Return to The Army Veterinary Service During the Great War, WW1 homepage:
THE ARMY VETERINARY SERVICE DURING THE GREAT WAR, WW1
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The Army Veterinary Service During the Great War, WW1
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SERGEANT LEONARD MURPHY VETERINARY HOSPITAL NO. 18, A.E.F., WW1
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Sergeant Leonard Murphy Veterinary Hospital No. 18, A.E.F., WW1
POLK COUNTY WISCONSIN THOSE THAT SERVED IN WW1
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Polk County Wisconsin in WW1
FORT ORD U.S. ARMY STATION VETERINARY HOSPITAL (HORSE) WW2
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Fort Ord U.S. Army Station Veterinary Hospital (Horse) WW2
11TH CAVALRY PRESIDIO OF MONTEREY, 1919 TO 1940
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11th Cavalry Presidio of Monterey, 1919 to 1940
76TH FIELD ARTILLERY REGIMENT PRESIDIO OF MONTEREY, 1922 TO 1940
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76th Field Artillery Regiment, 2nd Battalion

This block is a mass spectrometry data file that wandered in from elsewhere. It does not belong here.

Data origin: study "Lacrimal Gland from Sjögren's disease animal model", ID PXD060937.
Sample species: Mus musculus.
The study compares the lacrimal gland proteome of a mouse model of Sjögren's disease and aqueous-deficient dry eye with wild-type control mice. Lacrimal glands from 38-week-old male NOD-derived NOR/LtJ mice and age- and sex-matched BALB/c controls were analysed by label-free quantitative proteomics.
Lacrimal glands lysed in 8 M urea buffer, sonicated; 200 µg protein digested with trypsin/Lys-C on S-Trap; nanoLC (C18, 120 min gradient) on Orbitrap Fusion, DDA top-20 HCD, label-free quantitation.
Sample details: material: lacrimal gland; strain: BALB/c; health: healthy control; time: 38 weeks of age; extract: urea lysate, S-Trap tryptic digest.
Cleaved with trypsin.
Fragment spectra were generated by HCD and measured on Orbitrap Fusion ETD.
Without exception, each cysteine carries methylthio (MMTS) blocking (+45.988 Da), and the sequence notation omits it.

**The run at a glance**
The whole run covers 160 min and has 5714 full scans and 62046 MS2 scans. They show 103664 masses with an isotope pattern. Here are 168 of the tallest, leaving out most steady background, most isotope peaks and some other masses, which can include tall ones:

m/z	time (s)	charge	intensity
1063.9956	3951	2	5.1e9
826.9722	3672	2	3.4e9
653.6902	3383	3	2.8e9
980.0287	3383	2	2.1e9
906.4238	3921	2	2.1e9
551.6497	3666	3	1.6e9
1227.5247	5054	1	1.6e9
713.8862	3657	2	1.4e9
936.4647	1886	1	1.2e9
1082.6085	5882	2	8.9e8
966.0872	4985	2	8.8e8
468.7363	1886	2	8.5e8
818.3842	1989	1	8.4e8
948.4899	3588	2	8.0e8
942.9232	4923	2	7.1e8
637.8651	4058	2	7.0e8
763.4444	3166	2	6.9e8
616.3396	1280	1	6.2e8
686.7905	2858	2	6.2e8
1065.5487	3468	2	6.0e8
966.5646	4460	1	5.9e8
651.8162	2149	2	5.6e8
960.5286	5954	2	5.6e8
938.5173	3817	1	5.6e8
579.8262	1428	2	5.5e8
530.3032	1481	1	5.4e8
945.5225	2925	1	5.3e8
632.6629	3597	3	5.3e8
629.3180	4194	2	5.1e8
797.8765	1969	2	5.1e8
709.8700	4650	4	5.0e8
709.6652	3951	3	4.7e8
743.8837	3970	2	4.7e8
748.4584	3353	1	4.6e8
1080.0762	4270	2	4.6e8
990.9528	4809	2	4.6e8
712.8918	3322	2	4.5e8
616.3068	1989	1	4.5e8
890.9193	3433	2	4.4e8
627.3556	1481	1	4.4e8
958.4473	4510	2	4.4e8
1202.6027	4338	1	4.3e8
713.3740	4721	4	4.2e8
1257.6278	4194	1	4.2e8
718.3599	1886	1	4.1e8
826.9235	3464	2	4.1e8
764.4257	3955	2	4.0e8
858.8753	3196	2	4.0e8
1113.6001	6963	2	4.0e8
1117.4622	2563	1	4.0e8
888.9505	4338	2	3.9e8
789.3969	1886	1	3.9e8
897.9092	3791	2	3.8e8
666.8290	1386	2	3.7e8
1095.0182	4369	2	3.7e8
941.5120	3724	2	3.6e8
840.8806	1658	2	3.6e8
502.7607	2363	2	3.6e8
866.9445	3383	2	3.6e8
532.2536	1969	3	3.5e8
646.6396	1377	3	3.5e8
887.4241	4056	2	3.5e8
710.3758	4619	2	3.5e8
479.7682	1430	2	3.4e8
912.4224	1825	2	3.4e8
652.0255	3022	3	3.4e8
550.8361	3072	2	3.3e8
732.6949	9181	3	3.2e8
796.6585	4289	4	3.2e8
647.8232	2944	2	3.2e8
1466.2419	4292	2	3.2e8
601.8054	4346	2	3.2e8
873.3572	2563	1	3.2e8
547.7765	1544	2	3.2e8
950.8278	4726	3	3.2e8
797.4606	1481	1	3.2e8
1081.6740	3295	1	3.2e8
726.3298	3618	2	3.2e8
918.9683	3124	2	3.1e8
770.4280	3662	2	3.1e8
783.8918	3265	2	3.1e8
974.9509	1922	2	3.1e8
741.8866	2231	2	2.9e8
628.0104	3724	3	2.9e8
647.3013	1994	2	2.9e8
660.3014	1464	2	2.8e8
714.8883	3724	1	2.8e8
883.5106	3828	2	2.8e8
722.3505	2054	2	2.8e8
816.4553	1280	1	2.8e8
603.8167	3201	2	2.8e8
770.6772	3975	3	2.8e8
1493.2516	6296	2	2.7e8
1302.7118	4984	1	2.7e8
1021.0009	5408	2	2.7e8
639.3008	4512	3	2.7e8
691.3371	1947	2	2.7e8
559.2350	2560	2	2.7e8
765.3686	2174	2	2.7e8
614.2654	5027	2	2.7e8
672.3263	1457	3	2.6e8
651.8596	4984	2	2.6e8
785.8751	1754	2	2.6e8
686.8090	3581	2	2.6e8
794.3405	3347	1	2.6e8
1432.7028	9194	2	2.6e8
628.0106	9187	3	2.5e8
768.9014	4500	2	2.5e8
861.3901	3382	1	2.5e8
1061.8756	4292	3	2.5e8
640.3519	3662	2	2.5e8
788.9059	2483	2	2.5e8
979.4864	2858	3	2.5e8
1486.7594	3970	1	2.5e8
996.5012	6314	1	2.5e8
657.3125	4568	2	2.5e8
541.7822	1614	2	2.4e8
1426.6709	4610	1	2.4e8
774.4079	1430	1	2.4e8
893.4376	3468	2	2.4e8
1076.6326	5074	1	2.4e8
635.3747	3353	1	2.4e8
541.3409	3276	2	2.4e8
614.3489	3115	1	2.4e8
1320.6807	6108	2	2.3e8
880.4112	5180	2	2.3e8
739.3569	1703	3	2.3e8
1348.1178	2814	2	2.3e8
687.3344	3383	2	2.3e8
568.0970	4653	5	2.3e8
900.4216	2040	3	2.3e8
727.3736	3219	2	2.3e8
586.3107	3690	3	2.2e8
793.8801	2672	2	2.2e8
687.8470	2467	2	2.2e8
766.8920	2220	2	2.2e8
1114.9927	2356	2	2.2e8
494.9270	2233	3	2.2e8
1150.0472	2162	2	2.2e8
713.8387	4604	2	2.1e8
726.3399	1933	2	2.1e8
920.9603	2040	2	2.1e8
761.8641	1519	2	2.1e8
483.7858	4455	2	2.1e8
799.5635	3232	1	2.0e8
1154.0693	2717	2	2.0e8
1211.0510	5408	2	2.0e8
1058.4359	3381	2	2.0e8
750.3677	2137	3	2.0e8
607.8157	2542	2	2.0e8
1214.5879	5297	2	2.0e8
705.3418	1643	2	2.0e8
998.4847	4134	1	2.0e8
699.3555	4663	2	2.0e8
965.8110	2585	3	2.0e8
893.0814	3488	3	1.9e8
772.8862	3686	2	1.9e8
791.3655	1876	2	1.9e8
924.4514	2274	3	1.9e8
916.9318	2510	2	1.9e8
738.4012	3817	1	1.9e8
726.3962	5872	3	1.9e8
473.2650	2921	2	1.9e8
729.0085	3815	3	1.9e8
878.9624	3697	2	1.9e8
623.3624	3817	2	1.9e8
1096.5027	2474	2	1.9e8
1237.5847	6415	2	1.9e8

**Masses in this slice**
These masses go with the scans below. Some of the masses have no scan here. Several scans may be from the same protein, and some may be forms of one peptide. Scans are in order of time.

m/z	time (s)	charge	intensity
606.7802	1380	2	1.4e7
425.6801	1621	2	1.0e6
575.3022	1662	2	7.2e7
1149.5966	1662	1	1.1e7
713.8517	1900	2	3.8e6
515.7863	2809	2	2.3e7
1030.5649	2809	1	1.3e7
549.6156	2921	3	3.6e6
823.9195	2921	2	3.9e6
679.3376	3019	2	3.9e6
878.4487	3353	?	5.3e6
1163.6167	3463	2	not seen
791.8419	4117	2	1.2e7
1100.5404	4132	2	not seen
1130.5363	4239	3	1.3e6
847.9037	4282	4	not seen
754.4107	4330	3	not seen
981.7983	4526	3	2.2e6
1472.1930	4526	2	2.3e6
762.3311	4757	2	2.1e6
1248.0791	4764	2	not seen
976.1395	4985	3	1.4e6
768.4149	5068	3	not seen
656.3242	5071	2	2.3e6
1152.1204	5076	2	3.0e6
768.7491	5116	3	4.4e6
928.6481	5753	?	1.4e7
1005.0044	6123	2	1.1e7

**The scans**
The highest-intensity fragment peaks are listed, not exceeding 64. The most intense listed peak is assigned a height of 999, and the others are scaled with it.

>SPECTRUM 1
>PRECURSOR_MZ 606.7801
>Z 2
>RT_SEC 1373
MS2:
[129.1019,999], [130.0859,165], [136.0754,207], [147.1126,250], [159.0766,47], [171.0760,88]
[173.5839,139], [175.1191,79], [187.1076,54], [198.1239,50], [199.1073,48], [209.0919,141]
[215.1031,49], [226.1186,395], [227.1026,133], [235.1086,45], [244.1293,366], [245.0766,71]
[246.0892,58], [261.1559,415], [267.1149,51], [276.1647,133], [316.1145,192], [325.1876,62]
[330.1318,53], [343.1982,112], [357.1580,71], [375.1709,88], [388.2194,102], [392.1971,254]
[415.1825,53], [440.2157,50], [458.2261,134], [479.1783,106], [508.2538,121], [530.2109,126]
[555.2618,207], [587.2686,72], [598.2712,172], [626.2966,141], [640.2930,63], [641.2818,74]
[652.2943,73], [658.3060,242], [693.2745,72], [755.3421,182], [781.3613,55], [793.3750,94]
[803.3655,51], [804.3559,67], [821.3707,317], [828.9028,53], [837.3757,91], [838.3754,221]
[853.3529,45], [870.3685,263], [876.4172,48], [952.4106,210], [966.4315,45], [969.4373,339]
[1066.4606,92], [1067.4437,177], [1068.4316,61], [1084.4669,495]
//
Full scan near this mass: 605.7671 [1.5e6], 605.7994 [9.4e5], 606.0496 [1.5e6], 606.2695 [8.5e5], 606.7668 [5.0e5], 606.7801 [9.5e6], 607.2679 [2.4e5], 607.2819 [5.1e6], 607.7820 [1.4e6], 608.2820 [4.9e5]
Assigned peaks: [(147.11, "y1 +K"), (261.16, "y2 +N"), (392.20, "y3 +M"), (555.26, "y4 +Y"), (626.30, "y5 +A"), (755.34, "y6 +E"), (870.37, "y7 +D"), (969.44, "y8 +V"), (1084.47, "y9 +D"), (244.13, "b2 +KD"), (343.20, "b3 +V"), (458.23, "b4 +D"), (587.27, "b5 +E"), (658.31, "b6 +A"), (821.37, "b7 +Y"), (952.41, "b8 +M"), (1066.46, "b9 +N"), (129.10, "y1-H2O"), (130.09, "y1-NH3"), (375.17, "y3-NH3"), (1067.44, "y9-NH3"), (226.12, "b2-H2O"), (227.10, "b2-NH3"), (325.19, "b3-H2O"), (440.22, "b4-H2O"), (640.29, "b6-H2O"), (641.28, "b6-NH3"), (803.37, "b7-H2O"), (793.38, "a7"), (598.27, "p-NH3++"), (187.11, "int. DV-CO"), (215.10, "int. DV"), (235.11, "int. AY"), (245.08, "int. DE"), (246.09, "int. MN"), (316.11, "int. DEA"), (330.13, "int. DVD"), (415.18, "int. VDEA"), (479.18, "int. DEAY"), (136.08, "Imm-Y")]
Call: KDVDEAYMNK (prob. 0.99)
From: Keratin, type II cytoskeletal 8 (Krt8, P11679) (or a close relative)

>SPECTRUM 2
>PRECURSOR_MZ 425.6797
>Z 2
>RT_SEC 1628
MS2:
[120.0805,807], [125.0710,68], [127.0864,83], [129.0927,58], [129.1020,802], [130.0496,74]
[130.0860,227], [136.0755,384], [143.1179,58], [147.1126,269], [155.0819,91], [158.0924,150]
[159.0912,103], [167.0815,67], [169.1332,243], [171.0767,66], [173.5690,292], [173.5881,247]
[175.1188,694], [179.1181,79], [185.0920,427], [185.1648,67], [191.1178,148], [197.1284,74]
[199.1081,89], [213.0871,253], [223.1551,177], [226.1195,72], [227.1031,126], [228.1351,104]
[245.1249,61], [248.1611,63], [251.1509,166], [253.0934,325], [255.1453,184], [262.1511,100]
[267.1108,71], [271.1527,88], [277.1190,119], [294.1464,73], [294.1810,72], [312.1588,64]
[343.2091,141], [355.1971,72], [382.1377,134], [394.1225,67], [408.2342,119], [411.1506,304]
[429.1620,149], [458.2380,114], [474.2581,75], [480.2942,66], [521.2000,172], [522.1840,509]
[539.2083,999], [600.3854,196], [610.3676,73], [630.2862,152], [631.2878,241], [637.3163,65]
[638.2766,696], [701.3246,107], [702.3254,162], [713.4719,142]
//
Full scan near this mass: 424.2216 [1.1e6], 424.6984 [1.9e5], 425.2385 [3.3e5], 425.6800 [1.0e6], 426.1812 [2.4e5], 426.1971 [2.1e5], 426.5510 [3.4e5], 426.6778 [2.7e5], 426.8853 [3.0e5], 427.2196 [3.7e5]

U.S. ARMY VETERINARY CORPS HISTORICAL PRESERVATION GROUP
Motto: “Illic est Vires in Numerus” There is Strength in Numbers
“Working Hard to Preserve Our Country’s History wherever it is being lost”
U.S. Army Veterinary Corps Historical Preservation Group is a group of individuals that are concerned about the preservation of the History of the Veterinary Corps, Remount Service and Cavalry or wherever our country’s history is being lost in conjunction with our beloved “Horse and Mule”. There is no cost to join and membership is for life. We believe by uniting together in numbers we will be a more powerful force to be heard. Our membership list is private and only used to contact our members. Email us and become a member.
FACEBOOK: U.S. Army Veterinary Corps Historical Preservation Group